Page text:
Greg Fuller will sit out year after knee surgery

Eight seconds will have a lot less meaning for Greg Fuller this year.

Usually, it's the seemingly infinite stretch of time between when the native of Dimmitt, Texas, would nod his head and hopefully still be upright when the whistle sounds. Much like when he recorded a 95-point ride on Jan. 14 at this season's Xtreme Bulls opener in Guthrie, Okla., aboard Western Rodeo's Cow Pick.

Now, eight seconds is just an arbitrary period of time. And he has plenty of it these days.

Shortly after his 95 in Guthrie, Fuller's already damaged right knee took a shot from a bull's hoof at the following Xtreme Bulls event in Fort Worth, Texas (a Division II qualifying stop). But when the swelling didn't immediately subside, he knew something was wrong. A subsequent MRI on the knee revealed the carnage — a torn ACL. Surgery is scheduled for Feb. 21.

"The ACL is completely gone," Fuller said. "I need to get it fixed. I could have gone on and rode this year, but surgery was inevitable."

For Fuller, he could "cowboy up" and go after rodeo's holy grail at 70 percent. Instead, he forced himself to take a step back and look at the big picture.

"I really hate missing the year," Fuller said. "But I'd like to be sound on it. I'm looking at someday winning the world, but I need to be 100 percent. I'm treating this like a business. I was headed to the Wrangler NFR last year, then I missed a month and still almost made it. Injuries have kept me from some success. I feel like I'm riding as good as anybody."

He proved that by winning average titles at the Snake River Stampede (Nampa, Idaho); West of the Pecos (Texas) Rodeo and Wild Wild West Pro Rodeo (Silver City, N.M.) in 2005. He also claimed the year-end and season crowns in the Texas Circuit, giving him a berth in the prestigious Dodge National Circuit Finals Rodeo in Pocatello, Idaho.

He figured he was on his way to Las Vegas with a top 15 ranking heading into September. But that all changed at the Frontier Days Pro Rodeo in Walla Walla, Wash. While dismounting from his bull, Fuller absorbed a glancing blow in mid-air and landed awkwardly on his right leg.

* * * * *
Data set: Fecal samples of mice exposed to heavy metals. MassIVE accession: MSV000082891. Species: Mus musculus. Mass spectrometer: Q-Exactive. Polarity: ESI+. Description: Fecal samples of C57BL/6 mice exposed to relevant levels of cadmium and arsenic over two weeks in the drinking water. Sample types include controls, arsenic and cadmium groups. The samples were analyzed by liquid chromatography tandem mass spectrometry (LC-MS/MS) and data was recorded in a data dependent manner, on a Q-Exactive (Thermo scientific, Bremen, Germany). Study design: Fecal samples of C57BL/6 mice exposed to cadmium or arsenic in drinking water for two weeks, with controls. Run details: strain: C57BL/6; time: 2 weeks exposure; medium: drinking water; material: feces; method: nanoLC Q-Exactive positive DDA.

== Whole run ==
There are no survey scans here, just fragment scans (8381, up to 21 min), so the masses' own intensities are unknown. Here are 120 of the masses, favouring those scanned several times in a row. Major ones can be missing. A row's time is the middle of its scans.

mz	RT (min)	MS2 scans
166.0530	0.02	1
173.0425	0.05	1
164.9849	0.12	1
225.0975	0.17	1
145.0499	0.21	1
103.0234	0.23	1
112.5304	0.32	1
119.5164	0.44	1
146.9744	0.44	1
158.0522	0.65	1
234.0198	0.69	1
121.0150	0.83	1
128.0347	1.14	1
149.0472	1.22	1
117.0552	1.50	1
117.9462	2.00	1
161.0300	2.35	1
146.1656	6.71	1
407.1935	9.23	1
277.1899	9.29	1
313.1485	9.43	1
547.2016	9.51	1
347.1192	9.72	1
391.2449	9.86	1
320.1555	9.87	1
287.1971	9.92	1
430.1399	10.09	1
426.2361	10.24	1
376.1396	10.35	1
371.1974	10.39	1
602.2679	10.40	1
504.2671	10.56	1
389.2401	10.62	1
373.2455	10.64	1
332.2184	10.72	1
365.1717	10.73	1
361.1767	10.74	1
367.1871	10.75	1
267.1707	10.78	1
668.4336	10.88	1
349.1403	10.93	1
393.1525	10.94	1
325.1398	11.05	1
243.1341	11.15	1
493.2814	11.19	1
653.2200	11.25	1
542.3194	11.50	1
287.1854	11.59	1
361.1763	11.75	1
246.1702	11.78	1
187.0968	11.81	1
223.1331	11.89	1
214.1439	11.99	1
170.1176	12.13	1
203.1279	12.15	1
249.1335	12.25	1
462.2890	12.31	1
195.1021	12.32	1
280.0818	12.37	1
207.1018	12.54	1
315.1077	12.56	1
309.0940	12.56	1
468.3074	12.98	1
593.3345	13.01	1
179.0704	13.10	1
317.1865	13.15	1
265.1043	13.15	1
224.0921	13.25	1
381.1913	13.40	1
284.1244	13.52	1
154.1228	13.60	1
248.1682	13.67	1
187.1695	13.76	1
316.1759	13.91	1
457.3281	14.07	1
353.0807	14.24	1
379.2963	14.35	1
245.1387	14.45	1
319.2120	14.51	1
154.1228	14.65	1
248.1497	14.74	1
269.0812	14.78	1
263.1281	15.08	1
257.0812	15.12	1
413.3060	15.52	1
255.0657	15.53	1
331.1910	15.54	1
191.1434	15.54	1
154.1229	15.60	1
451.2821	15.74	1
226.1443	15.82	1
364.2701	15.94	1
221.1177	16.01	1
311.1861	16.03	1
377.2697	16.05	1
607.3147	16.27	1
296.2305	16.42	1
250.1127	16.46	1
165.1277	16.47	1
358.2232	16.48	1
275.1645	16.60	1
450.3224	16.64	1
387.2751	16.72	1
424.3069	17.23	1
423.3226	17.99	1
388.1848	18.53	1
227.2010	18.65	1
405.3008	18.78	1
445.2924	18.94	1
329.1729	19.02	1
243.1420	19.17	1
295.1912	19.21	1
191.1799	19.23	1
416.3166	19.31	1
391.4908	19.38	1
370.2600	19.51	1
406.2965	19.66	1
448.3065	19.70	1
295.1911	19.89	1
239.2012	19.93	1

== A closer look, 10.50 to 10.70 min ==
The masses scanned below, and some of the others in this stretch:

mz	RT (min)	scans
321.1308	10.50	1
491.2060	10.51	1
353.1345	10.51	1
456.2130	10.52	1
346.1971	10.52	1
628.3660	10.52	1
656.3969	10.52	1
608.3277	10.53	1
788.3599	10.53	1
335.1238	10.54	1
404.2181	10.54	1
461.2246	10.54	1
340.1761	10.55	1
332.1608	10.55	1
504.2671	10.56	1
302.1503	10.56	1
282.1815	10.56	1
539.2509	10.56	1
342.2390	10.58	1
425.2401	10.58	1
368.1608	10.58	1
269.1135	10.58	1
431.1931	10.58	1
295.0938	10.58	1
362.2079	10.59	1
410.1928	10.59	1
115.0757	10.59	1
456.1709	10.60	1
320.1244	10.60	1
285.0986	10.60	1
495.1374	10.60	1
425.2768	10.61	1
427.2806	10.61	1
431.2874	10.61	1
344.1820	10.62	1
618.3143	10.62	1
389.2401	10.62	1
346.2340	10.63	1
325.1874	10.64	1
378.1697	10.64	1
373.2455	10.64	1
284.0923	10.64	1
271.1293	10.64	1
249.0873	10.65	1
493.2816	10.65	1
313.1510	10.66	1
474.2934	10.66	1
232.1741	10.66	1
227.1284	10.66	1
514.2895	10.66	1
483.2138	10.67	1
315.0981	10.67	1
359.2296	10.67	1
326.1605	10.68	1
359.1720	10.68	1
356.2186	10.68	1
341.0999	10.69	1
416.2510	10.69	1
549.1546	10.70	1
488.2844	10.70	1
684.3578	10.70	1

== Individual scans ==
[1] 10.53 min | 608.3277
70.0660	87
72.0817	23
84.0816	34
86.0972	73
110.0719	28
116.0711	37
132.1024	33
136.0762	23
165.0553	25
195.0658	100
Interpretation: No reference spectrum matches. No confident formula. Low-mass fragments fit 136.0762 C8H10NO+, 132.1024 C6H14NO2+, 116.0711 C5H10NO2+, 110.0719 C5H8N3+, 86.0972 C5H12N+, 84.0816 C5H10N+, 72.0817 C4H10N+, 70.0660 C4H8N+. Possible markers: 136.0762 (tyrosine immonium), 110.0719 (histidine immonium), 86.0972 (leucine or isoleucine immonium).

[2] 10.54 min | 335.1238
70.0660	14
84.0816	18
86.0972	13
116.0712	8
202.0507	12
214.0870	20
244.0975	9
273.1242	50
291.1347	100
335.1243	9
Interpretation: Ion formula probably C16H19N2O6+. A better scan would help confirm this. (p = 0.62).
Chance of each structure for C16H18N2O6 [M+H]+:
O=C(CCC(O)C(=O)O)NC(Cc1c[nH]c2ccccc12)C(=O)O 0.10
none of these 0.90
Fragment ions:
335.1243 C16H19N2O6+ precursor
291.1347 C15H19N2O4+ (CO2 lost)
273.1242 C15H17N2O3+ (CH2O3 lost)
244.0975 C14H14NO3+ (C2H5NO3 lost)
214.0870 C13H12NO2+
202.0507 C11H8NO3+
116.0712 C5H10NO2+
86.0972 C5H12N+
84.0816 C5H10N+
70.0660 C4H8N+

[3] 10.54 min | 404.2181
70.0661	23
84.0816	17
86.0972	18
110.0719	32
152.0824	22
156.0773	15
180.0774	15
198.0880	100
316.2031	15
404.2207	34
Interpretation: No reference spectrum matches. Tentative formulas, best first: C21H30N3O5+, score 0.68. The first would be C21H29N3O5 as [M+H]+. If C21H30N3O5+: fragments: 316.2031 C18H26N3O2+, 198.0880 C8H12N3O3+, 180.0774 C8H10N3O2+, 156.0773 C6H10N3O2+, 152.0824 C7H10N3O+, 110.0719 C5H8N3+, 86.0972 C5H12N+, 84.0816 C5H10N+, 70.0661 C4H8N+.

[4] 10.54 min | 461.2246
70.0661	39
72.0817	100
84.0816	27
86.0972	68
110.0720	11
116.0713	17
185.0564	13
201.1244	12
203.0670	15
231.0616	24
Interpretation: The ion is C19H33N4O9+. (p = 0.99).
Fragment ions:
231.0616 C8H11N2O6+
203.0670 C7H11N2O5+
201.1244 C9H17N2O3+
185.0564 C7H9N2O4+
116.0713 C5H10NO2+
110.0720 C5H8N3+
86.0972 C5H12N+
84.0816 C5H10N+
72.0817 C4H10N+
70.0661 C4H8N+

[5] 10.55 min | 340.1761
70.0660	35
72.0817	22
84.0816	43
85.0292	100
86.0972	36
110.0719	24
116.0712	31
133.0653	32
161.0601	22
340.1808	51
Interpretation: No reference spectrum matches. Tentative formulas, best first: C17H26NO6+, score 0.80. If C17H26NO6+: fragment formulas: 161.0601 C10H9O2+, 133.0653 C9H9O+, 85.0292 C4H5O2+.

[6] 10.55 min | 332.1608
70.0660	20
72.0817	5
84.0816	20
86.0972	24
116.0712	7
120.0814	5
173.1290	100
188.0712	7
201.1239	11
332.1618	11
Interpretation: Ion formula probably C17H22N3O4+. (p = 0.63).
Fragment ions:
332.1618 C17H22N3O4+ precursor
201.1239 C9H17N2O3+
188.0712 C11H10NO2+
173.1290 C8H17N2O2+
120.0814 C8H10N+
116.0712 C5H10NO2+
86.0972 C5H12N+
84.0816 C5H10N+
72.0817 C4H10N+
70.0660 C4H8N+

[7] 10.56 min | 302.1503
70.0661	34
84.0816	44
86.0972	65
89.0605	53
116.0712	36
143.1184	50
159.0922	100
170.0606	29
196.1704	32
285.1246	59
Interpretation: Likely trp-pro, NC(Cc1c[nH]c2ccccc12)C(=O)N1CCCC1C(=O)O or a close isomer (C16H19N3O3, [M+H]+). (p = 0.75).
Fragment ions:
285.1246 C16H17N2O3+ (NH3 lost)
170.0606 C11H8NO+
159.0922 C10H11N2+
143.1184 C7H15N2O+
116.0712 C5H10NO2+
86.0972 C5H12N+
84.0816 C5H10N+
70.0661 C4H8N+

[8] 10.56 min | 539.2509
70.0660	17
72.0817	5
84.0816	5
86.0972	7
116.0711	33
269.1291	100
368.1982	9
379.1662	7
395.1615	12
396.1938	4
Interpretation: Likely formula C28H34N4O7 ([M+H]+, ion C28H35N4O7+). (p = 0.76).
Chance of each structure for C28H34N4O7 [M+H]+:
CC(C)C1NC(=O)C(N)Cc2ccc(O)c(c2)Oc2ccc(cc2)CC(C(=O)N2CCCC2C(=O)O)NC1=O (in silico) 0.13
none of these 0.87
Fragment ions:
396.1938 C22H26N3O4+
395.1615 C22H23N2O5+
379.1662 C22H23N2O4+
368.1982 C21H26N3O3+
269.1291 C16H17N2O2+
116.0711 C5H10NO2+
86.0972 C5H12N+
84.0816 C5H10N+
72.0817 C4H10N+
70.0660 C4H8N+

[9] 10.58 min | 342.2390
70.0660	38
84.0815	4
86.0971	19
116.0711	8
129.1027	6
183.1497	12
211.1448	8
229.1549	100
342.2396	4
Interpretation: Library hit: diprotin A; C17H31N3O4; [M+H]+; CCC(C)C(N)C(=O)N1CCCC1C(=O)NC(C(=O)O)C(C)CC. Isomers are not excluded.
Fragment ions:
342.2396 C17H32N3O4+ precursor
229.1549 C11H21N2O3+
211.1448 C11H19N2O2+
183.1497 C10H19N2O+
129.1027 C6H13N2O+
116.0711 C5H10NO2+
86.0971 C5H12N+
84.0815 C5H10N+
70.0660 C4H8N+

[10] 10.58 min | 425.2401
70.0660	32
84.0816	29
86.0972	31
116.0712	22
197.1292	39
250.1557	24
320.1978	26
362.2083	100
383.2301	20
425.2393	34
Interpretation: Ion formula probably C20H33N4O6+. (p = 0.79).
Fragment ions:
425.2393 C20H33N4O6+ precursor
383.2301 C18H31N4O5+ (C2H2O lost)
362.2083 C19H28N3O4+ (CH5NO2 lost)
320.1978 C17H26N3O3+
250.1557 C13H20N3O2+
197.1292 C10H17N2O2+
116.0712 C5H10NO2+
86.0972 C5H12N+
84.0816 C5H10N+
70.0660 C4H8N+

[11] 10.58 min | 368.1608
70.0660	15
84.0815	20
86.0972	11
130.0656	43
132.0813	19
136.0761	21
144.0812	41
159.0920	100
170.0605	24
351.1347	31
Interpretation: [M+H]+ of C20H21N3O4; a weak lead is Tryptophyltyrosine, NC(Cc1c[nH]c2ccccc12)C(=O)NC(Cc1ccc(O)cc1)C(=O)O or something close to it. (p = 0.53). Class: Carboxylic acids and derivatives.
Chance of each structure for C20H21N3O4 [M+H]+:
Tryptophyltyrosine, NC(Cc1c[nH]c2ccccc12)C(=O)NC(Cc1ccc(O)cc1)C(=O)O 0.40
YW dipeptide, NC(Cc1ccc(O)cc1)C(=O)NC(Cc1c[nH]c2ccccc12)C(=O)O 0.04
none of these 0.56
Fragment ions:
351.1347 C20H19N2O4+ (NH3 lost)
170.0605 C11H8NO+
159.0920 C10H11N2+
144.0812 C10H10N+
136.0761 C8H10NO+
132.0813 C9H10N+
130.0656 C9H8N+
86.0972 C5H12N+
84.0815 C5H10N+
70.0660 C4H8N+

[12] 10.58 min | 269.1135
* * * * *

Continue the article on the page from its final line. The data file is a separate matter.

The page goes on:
He took a month off and went to the gym to rehab. The time off, however, gave the competition time to pass Fuller en route to Las Vegas.

Thinking back to Walla Walla, Fuller noticed that his technique of always trying to land on his feet after a ride — or buck off — may be the reason behind having the ACLs in both knees torn in the past three years.

"Since I can remember, I've been like a cat," Fuller said. "You know how when a cat is in the air, somehow they manage to land on their feet. Well, that's me, I guess. Maybe it's a technique or instinct. I just try to get my feet under me.

"I always seem to get the same type of bull. He catches me on the way down. In Walla Walla, he hit me with his rear end on the way down and I landed funny. It's just a freak deal that happens."

Now, Fuller, the son of a rancher, will have plenty of time to ride colts and provide support to traveling partners Matt Austin — the reigning world champion — along with D.J. Domangue and Howdy Cloud, two others who have Wrangler NFR experience from last year.

"Usually the first thing I do after getting home is catch a colt and start riding. Or watch a movie or kick back with my friends. It looks like I'll have plenty of time for that this year."

Fuller's upbringing in a ranching family seemed to have him poised to ride horses, not bulls. For years, Fuller rode a variety of horses at the Lubbock Horse Auction, a South Plains institution for more than 40 years.

"Every Tuesday night," Fuller beamed. "I rode a bunch of bucking horses, but not by choice. It was my job. I was only bucked off once in five years. I knew I could ride them. I just never really wanted to."

But Fuller went ahead and tried it out.

"I didn't get the feel in a saddle and with a saddle horn," Fuller said. "I got on a bareback horse and stayed on. I didn't really like it."

So it was on to bulls.

"The thing I like about bull riding is when you disperse your body weight right and you're in the right spot at the right time, nothing else matters. It's just as easy as anything. That takes all the power away from the bull."

But when a rider isn't in the right spot, things can and do go terribly wrong. In Abilene, Kan., Fuller found himself under a bull from Sammy Andrews during his rookie year in 2002.

The bull stepped on Fuller's chest, broke seven ribs, punctured both lungs and lacerated his liver and a kidney. So missing the year to knee surgery is nothing when put in real perspective.

"I almost died after that one. That put me out for the year, too."

So coming back from setbacks is nothing new to Fuller. One of these years, Fuller will get the chance to ride injury free, eight seconds at a time. That's enough to keep him going this year.

"Eight seconds will be more like eight months this year," Fuller said. "I still haven't gotten to finish a year. But injuries are part of it. Sitting out this year will make me want it more."